8 Design Trends for Your Inbound Website
Being halfway through the year, it’s clear what web design trends are dominating 2019. Many of these components carried over from 2018 but have exploded in usage in 2019. The use of any of these trends can help you create a beautifully designed and modern website.
So, if you’re considering redesigning your website soon, or just want to stay on top of what’s new, here are our picks for top design trends for your inbound website.
Depth and Texture Imagery
The influence of virtual reality is almost everywhere – including website design. Plenty of designers are already implementing design elements that have a tactical feel to them. This includes illustrations, either hand-drawn or made in a program like Adobe. Adding a feature like this to your website can instantly grab someone’s attention while helping to portray your brand’s personality.
And this trend often goes above just a simple drawing. Some brands are saying no to the flat design craze of yonder and saying yes to 3-D and animated illustrations. This, along with the use of other textured elements like shadows, helps emphasize points you want to resonate with people. However, using an abundance of texture may turn your website visitors away, so be careful about how many you place on your site.
More and more inbound websites are drawing away from overuse of geometric shapes in favor of more natural, fluid ones. While your standard squares, rectangles, and triangles are still prevalent in web design because they provide a sense of structure, organic shapes like curves are becoming more popular because they give depth to a website. They are naturally imperfect, making your site feel more human and relatable.
Increase in Video
While video isn’t necessarily a new trend the increase and variation of it is. Video helps diversify your page by breaking up text copy and appeals to your audience who prefer to watch rather than read.
So, what’s new with video? Some companies have been using full background videos, essentially making their websites motion pictures. Others are user shorter videos more frequently to explain portions of their website. All of this is important to note because Google loves video. The search giant has recently made a move toward mixed search page results, placing video content above standard webpages in results.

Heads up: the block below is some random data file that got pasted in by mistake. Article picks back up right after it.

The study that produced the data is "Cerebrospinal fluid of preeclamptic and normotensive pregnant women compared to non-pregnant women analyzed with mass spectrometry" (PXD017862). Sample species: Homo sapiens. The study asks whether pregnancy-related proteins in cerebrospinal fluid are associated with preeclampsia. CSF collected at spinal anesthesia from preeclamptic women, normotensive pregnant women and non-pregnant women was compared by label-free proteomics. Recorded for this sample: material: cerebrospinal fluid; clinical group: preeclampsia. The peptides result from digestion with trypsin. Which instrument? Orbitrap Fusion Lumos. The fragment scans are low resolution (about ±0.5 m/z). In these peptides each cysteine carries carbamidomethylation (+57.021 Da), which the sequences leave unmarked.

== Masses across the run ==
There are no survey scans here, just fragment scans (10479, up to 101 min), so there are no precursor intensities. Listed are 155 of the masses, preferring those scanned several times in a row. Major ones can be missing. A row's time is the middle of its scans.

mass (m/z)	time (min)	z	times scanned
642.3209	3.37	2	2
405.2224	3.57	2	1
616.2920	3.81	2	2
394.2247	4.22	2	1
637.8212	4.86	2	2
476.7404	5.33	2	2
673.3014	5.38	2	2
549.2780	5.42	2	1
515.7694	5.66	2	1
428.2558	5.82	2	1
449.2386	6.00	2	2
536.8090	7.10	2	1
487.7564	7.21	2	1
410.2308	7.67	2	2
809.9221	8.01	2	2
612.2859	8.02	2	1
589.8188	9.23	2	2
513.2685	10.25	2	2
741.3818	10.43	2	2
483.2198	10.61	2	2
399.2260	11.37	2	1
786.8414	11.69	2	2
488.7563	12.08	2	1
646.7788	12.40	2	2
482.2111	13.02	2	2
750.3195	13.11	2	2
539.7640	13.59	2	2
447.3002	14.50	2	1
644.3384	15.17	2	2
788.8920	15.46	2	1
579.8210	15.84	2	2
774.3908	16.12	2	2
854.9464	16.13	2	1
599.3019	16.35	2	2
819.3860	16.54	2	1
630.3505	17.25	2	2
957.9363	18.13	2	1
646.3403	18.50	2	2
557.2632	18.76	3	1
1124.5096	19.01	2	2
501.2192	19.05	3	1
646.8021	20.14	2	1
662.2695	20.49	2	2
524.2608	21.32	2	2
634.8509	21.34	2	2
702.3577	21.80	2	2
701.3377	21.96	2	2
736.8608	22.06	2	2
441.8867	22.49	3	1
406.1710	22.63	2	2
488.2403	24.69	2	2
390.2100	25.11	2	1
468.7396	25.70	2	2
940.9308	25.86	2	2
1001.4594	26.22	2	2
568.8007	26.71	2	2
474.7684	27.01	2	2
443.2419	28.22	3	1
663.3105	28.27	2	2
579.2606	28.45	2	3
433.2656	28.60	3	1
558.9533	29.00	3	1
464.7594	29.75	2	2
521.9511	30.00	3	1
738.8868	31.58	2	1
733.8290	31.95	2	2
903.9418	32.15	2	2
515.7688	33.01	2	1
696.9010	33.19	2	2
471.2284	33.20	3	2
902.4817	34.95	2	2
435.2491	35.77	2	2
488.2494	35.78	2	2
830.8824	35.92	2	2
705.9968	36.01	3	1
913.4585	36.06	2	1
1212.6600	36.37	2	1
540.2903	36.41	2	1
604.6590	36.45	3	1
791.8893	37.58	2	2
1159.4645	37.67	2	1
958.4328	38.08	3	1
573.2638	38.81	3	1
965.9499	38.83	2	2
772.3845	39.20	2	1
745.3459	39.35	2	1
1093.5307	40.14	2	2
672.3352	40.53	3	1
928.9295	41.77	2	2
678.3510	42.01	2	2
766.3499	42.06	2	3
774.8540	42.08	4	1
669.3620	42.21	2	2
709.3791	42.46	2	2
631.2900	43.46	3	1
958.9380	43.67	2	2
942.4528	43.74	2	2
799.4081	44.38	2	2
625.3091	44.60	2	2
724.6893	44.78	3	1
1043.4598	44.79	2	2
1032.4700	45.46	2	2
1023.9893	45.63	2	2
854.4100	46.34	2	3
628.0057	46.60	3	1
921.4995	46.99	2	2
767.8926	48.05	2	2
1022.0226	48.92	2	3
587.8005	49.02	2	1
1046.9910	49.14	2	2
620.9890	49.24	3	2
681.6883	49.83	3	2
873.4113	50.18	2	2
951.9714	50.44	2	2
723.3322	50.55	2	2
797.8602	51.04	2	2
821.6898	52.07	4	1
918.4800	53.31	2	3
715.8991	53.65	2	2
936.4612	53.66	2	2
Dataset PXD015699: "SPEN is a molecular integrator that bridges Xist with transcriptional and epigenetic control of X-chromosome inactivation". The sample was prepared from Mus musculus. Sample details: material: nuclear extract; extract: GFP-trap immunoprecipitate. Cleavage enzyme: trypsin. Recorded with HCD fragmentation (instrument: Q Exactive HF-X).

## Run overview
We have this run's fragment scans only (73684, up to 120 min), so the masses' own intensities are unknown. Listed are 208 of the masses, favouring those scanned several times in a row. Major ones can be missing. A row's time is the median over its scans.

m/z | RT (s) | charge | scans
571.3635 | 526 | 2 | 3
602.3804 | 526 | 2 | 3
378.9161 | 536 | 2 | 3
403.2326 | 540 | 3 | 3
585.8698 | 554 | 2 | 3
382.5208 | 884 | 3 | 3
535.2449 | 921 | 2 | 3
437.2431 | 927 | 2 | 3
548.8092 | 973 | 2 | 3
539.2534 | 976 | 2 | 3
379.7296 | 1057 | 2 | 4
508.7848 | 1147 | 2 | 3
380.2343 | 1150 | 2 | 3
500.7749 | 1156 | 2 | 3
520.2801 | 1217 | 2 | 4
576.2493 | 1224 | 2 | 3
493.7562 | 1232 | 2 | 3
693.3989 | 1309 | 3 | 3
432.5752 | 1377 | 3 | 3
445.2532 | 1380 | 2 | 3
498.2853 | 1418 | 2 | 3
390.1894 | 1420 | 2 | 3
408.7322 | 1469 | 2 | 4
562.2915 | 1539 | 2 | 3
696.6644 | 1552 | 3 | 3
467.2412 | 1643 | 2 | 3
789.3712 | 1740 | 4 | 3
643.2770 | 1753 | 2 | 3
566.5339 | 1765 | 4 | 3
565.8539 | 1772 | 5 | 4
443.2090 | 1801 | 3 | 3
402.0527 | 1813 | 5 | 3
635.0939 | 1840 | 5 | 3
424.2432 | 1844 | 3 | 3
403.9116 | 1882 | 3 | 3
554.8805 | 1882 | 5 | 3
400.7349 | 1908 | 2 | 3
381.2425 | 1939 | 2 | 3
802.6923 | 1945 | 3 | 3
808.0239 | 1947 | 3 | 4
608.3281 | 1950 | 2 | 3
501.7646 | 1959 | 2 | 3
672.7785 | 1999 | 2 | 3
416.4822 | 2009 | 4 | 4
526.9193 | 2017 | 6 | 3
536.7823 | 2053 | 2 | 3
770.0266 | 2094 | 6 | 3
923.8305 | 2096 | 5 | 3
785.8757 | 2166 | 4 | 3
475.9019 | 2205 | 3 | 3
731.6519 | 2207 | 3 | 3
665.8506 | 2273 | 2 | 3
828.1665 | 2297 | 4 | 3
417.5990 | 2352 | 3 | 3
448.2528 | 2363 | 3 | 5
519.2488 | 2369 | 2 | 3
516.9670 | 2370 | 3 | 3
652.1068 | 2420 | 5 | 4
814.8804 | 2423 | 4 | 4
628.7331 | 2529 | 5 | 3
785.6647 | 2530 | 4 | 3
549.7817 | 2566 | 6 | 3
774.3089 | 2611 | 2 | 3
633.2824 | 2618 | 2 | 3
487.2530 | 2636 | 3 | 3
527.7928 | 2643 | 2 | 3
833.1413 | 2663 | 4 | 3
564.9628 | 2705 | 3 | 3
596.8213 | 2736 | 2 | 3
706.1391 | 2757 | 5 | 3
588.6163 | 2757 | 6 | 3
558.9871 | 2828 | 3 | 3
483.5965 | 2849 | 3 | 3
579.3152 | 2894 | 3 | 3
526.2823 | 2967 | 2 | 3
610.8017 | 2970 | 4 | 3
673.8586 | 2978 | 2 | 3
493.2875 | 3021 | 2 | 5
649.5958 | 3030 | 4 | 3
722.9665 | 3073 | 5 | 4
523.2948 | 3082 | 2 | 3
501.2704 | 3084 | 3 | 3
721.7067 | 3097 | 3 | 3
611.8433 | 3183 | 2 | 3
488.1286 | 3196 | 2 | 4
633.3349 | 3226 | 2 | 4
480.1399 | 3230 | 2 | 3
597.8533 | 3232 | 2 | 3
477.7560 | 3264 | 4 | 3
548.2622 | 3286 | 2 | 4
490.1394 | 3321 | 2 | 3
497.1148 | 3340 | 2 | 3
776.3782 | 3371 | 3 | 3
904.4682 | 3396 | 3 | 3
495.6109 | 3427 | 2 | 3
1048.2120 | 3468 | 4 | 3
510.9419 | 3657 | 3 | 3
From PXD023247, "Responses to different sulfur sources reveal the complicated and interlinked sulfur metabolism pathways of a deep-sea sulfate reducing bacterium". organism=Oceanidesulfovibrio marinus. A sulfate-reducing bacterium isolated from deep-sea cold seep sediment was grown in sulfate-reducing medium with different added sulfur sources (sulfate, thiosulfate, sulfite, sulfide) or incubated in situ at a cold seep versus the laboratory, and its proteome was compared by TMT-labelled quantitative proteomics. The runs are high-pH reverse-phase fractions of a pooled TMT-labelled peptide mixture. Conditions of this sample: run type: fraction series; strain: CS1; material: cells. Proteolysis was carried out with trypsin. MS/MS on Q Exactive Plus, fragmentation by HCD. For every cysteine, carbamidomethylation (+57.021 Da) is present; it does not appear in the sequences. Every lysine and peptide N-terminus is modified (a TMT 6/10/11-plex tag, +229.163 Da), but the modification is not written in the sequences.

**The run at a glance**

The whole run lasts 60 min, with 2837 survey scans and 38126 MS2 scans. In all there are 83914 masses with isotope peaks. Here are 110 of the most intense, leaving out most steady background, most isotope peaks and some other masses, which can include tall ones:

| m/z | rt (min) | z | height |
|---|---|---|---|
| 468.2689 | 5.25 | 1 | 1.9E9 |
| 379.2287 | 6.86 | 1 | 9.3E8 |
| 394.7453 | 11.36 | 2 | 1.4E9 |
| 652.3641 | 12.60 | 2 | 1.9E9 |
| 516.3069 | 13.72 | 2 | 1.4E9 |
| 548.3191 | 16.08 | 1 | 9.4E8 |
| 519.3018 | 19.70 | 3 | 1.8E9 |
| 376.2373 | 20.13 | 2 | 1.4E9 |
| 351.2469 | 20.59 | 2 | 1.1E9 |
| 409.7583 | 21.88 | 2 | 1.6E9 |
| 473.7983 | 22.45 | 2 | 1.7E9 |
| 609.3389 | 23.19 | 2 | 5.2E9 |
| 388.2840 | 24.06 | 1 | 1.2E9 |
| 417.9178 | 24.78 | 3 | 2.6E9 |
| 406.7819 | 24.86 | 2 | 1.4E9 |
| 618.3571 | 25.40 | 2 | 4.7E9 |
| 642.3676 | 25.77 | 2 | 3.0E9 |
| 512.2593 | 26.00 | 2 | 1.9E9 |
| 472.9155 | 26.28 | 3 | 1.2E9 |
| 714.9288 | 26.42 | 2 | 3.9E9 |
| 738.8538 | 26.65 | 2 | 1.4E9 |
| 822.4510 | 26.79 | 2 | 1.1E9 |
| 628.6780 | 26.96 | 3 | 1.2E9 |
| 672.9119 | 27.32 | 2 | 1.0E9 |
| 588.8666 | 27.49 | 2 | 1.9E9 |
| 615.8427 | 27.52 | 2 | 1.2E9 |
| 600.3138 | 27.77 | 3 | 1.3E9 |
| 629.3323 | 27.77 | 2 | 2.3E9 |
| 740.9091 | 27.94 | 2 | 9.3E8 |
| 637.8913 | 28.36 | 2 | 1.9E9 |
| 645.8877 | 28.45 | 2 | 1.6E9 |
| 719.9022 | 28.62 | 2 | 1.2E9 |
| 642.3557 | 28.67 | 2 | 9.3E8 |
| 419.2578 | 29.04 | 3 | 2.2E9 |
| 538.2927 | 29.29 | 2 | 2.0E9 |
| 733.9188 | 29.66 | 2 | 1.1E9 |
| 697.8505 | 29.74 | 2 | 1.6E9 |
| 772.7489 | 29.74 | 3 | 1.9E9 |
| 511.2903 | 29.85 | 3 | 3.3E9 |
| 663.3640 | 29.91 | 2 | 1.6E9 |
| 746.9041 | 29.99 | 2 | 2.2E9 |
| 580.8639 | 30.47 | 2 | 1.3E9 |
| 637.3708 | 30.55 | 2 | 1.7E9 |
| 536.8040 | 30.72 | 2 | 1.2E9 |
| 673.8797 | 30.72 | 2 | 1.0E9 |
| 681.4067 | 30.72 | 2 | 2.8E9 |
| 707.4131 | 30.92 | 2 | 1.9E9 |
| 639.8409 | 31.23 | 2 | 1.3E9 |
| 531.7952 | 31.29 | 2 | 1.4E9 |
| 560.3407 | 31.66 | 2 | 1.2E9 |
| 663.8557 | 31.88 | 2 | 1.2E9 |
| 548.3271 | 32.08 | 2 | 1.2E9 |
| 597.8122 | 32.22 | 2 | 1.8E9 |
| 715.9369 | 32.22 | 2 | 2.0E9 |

Getting your website visitor to take action on your website takes a lot of work. In fact, you can argue you need to build a relationship with each online user. That’s why more brands are getting emotional on their websites through design.
But how? Well, all the visual elements on your site exist to provide cues to how your visitors react. Imagine you’re a bicycle shop that wants to sell a parent a bike for their child. You may want to use imagery of parents spending time biking with their kids and closeups of the joy it brings the child.
Another way websites are making emotional connections with people are through micro-interactions. A micro-interaction is a specific response to an action someone takes on your website. They’re surprising, inviting, and human. An excellent example of a micro-interaction are hover-overs. Femme & Fierce, a women’s clothing site, uses this feature in a very unique way. Every time someone hovers over an article of clothing small hearts, kisses, or lollipops dance across the screen.
Bright colors are in, and everyone is taking notice, including Pantone. Their 2019 Color of the Year is “Living Coral” a vibrant hue that noticeably stands out. Not only are vivid colors trending, but color transitions and gradients are as well.
As brands fight for consumers’ attention, it only makes sense these vivid palettes are picking up steam. In such a crowded space, websites need something eye-catching. Thanks to the advancement in technology, these colors look better than ever on desktop and mobile screens.
Designers are known for bending the rules. After all, how would new trends emerge if they didn’t stray from older ones?
While serifs were traditionally used only in print material, designers have started using them more in website designs. . Serifs were designed to be decorative, making them great for emphasis in headlines and sub-headlines. And thanks to higher definition and higher resolution screens, serifs are more readable on screens now than ever before.
Minimalism is a classic design trend that shows no signs of slowing down. Minimalist website designs have simple frameworks that utilize color and typography for emphasis. Often, designers significantly pare down their color palettes, using one to two hues and typefaces.
The trend will continue to dominate because with fewer elements and content on a site, the less your visitors will have to think about. And as we mentioned, brands are fighting for you to think about them. With a simple design, your visitors can breathe. They also work well in responsive environments and load quickly.
More White Space
The use of white space has been a design tool for decades, but the increasing amount of its use is new.. Adding white space helps contrast your information, giving your visitors a sense of direction and flow. It helps establish focal points and gives your audiences’ eyes a rest. Because of this, more designers may employ it to make a statement.
What Are Some Good Examples?
While it’s smart to acknowledge design trends, it’s even better to see them for yourself. Check out some websites that use a variety of the trends mentioned above.
The Art Center – organic shapes, bright colors, animated images, and white space.
Crowd Rise – Vivid colors, texture, illustrations, emotional connection, and white space.
Apple iPhone XS – Gradients, texture, emotional connection, and monochromatic typography.
Adoratorio Studio – Minimalism, texture, and monochromatic typography.
Ark Shelter – Video, emotional connection, and whitespace.